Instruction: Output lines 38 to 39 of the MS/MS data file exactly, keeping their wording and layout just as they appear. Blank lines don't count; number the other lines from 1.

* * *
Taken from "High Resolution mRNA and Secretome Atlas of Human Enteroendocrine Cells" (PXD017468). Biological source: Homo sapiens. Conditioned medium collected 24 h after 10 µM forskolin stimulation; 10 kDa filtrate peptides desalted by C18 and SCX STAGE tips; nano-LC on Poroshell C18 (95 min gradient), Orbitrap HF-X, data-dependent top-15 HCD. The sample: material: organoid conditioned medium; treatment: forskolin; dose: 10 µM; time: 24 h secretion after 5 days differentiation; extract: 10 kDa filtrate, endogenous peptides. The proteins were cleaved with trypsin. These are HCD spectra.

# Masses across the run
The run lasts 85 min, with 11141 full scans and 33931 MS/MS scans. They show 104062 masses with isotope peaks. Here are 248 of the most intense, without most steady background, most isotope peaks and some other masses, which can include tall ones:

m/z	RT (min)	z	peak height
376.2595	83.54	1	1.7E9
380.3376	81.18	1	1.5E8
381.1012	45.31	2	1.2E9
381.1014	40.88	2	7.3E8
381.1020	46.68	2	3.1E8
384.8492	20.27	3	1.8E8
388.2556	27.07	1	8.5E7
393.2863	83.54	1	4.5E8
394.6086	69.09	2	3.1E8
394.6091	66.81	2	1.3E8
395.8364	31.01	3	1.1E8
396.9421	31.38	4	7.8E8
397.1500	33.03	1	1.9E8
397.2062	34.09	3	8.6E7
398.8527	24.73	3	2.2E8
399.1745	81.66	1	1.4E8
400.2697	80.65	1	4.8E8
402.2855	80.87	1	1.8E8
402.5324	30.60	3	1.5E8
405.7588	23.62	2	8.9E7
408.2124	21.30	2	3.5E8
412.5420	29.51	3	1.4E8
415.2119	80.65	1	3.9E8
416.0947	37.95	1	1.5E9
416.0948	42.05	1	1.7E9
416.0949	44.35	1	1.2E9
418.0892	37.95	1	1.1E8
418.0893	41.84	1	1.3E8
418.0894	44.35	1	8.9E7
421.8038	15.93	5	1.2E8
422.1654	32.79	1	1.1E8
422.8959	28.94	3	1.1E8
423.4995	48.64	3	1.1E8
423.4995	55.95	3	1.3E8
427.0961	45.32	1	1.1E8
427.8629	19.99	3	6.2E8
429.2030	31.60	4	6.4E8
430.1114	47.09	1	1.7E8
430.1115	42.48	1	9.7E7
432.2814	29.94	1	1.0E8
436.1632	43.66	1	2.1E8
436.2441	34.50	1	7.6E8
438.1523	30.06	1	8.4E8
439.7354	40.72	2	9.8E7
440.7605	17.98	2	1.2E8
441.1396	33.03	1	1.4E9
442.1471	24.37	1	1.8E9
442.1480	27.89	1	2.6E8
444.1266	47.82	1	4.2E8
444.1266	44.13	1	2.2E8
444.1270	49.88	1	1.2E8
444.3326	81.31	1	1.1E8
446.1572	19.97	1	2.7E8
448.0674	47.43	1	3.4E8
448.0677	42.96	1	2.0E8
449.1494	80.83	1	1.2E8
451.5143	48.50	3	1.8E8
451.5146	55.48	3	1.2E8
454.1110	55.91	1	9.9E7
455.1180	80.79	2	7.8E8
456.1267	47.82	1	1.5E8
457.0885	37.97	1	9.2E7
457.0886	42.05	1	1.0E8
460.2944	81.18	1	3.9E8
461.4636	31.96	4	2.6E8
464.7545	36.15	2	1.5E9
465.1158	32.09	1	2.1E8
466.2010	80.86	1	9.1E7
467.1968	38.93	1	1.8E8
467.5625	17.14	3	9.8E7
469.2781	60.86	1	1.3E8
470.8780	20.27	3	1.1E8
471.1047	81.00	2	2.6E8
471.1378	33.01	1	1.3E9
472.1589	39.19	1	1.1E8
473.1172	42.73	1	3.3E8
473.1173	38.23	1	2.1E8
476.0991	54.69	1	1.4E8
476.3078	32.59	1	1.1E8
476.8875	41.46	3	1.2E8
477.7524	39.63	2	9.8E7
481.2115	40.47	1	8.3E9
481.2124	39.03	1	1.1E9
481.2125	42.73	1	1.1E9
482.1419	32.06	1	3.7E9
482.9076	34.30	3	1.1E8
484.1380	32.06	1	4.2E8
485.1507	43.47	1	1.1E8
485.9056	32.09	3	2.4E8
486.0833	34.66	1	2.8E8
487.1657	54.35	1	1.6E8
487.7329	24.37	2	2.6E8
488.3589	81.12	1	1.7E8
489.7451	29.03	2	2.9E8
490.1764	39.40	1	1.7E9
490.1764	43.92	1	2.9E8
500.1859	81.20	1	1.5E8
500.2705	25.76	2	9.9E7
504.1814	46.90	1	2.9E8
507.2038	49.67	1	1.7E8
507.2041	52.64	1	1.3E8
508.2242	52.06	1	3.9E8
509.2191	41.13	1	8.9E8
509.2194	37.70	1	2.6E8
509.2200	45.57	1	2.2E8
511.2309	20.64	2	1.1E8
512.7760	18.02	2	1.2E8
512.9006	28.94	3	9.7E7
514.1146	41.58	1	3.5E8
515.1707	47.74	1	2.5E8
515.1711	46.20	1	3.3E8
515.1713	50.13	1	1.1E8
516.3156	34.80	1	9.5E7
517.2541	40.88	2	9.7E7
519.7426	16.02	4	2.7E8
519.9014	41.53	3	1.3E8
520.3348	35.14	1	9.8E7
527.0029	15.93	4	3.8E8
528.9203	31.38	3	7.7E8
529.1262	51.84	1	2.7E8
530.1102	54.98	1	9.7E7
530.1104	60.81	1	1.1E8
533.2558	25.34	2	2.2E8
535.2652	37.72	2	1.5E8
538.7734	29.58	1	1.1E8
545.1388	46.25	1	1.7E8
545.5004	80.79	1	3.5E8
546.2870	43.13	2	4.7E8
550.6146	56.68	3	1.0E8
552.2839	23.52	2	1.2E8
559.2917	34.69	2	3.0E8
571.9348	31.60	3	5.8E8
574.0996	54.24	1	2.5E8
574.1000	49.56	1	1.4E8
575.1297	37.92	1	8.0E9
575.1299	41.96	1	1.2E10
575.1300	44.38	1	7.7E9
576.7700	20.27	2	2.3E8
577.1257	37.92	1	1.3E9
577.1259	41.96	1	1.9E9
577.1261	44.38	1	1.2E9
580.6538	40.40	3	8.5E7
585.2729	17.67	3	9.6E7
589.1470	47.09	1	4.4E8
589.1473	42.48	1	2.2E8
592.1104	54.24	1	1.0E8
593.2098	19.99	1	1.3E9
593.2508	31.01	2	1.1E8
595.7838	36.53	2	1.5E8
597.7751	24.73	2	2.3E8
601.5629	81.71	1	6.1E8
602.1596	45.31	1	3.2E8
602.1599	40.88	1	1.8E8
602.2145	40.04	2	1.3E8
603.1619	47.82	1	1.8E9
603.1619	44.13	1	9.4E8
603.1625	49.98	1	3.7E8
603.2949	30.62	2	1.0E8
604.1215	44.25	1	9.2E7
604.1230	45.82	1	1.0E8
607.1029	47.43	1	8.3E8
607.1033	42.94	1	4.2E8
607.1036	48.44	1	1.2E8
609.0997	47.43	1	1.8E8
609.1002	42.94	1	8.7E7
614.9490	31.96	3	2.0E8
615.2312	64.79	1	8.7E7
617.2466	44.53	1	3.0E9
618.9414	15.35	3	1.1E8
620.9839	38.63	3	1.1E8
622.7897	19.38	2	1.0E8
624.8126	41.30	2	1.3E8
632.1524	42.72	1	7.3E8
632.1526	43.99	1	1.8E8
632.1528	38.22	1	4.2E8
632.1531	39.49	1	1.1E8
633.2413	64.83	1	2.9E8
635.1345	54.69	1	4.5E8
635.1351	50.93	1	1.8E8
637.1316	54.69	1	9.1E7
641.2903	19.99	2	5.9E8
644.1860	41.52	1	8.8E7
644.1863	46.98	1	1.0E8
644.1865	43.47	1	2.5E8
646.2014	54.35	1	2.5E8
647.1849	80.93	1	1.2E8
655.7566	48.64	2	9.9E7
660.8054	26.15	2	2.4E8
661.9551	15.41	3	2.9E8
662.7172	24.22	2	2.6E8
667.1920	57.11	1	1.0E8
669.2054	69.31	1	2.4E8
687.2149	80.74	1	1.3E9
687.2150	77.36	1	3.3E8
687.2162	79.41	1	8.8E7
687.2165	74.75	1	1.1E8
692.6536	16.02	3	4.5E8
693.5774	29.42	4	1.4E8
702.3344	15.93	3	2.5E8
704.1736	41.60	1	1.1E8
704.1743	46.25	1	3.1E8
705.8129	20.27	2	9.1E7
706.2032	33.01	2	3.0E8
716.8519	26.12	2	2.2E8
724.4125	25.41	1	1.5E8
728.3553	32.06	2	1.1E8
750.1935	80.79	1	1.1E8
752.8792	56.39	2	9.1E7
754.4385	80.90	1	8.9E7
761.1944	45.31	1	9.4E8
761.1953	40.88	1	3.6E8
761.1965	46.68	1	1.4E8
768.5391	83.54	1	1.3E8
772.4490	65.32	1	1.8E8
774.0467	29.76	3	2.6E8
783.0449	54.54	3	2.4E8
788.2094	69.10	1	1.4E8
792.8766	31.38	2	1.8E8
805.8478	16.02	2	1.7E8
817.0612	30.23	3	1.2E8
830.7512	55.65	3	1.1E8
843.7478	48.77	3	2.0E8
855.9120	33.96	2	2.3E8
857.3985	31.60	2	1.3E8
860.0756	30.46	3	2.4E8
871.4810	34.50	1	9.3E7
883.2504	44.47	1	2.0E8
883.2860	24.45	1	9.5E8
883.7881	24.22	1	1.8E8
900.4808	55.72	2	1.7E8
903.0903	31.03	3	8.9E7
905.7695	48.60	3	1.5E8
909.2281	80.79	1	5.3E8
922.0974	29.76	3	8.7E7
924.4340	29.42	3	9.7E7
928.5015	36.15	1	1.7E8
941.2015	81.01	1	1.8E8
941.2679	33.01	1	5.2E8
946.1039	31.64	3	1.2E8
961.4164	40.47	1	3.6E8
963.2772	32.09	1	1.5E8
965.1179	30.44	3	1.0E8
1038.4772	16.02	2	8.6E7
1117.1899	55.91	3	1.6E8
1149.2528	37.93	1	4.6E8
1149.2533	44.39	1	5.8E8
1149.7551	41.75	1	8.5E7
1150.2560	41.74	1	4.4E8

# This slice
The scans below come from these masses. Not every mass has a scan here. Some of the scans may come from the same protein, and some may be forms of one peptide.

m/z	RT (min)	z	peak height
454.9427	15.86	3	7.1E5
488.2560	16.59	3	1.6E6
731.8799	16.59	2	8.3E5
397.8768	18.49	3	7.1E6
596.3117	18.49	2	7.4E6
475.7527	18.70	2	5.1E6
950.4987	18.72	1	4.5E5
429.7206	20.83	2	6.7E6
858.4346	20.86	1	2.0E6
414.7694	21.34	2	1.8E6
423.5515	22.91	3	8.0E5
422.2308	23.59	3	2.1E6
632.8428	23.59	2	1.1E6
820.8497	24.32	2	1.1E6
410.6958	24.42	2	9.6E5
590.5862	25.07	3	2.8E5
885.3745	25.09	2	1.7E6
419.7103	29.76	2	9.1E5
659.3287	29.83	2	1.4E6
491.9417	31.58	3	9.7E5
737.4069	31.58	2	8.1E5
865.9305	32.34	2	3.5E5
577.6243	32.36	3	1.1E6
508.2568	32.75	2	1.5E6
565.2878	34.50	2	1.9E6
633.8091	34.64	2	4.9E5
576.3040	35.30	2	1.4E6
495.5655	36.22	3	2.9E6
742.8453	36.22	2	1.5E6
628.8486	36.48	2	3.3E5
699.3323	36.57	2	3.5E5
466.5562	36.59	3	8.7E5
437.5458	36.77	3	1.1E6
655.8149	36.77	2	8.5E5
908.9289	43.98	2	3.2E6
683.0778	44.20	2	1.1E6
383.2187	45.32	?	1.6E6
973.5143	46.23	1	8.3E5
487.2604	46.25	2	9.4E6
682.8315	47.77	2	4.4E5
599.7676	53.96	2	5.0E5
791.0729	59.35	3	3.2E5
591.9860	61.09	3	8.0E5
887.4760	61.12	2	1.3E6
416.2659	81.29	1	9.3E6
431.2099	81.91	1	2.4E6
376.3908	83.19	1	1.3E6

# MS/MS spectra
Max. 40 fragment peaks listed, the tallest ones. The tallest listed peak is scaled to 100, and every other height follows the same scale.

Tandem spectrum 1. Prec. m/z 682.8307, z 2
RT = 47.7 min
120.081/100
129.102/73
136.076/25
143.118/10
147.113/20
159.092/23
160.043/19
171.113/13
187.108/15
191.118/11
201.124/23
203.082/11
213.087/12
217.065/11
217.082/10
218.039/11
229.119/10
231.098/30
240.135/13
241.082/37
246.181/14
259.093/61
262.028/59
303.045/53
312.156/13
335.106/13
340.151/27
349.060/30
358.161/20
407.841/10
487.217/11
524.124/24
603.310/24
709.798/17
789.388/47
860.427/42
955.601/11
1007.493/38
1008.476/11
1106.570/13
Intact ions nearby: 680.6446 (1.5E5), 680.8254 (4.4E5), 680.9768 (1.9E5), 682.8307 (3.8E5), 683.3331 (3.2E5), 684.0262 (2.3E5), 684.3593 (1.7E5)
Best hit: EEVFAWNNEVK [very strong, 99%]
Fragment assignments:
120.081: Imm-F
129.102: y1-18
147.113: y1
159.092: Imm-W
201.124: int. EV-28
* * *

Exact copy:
423.4995	55.95	3	1.3E8
427.0961	45.32	1	1.1E8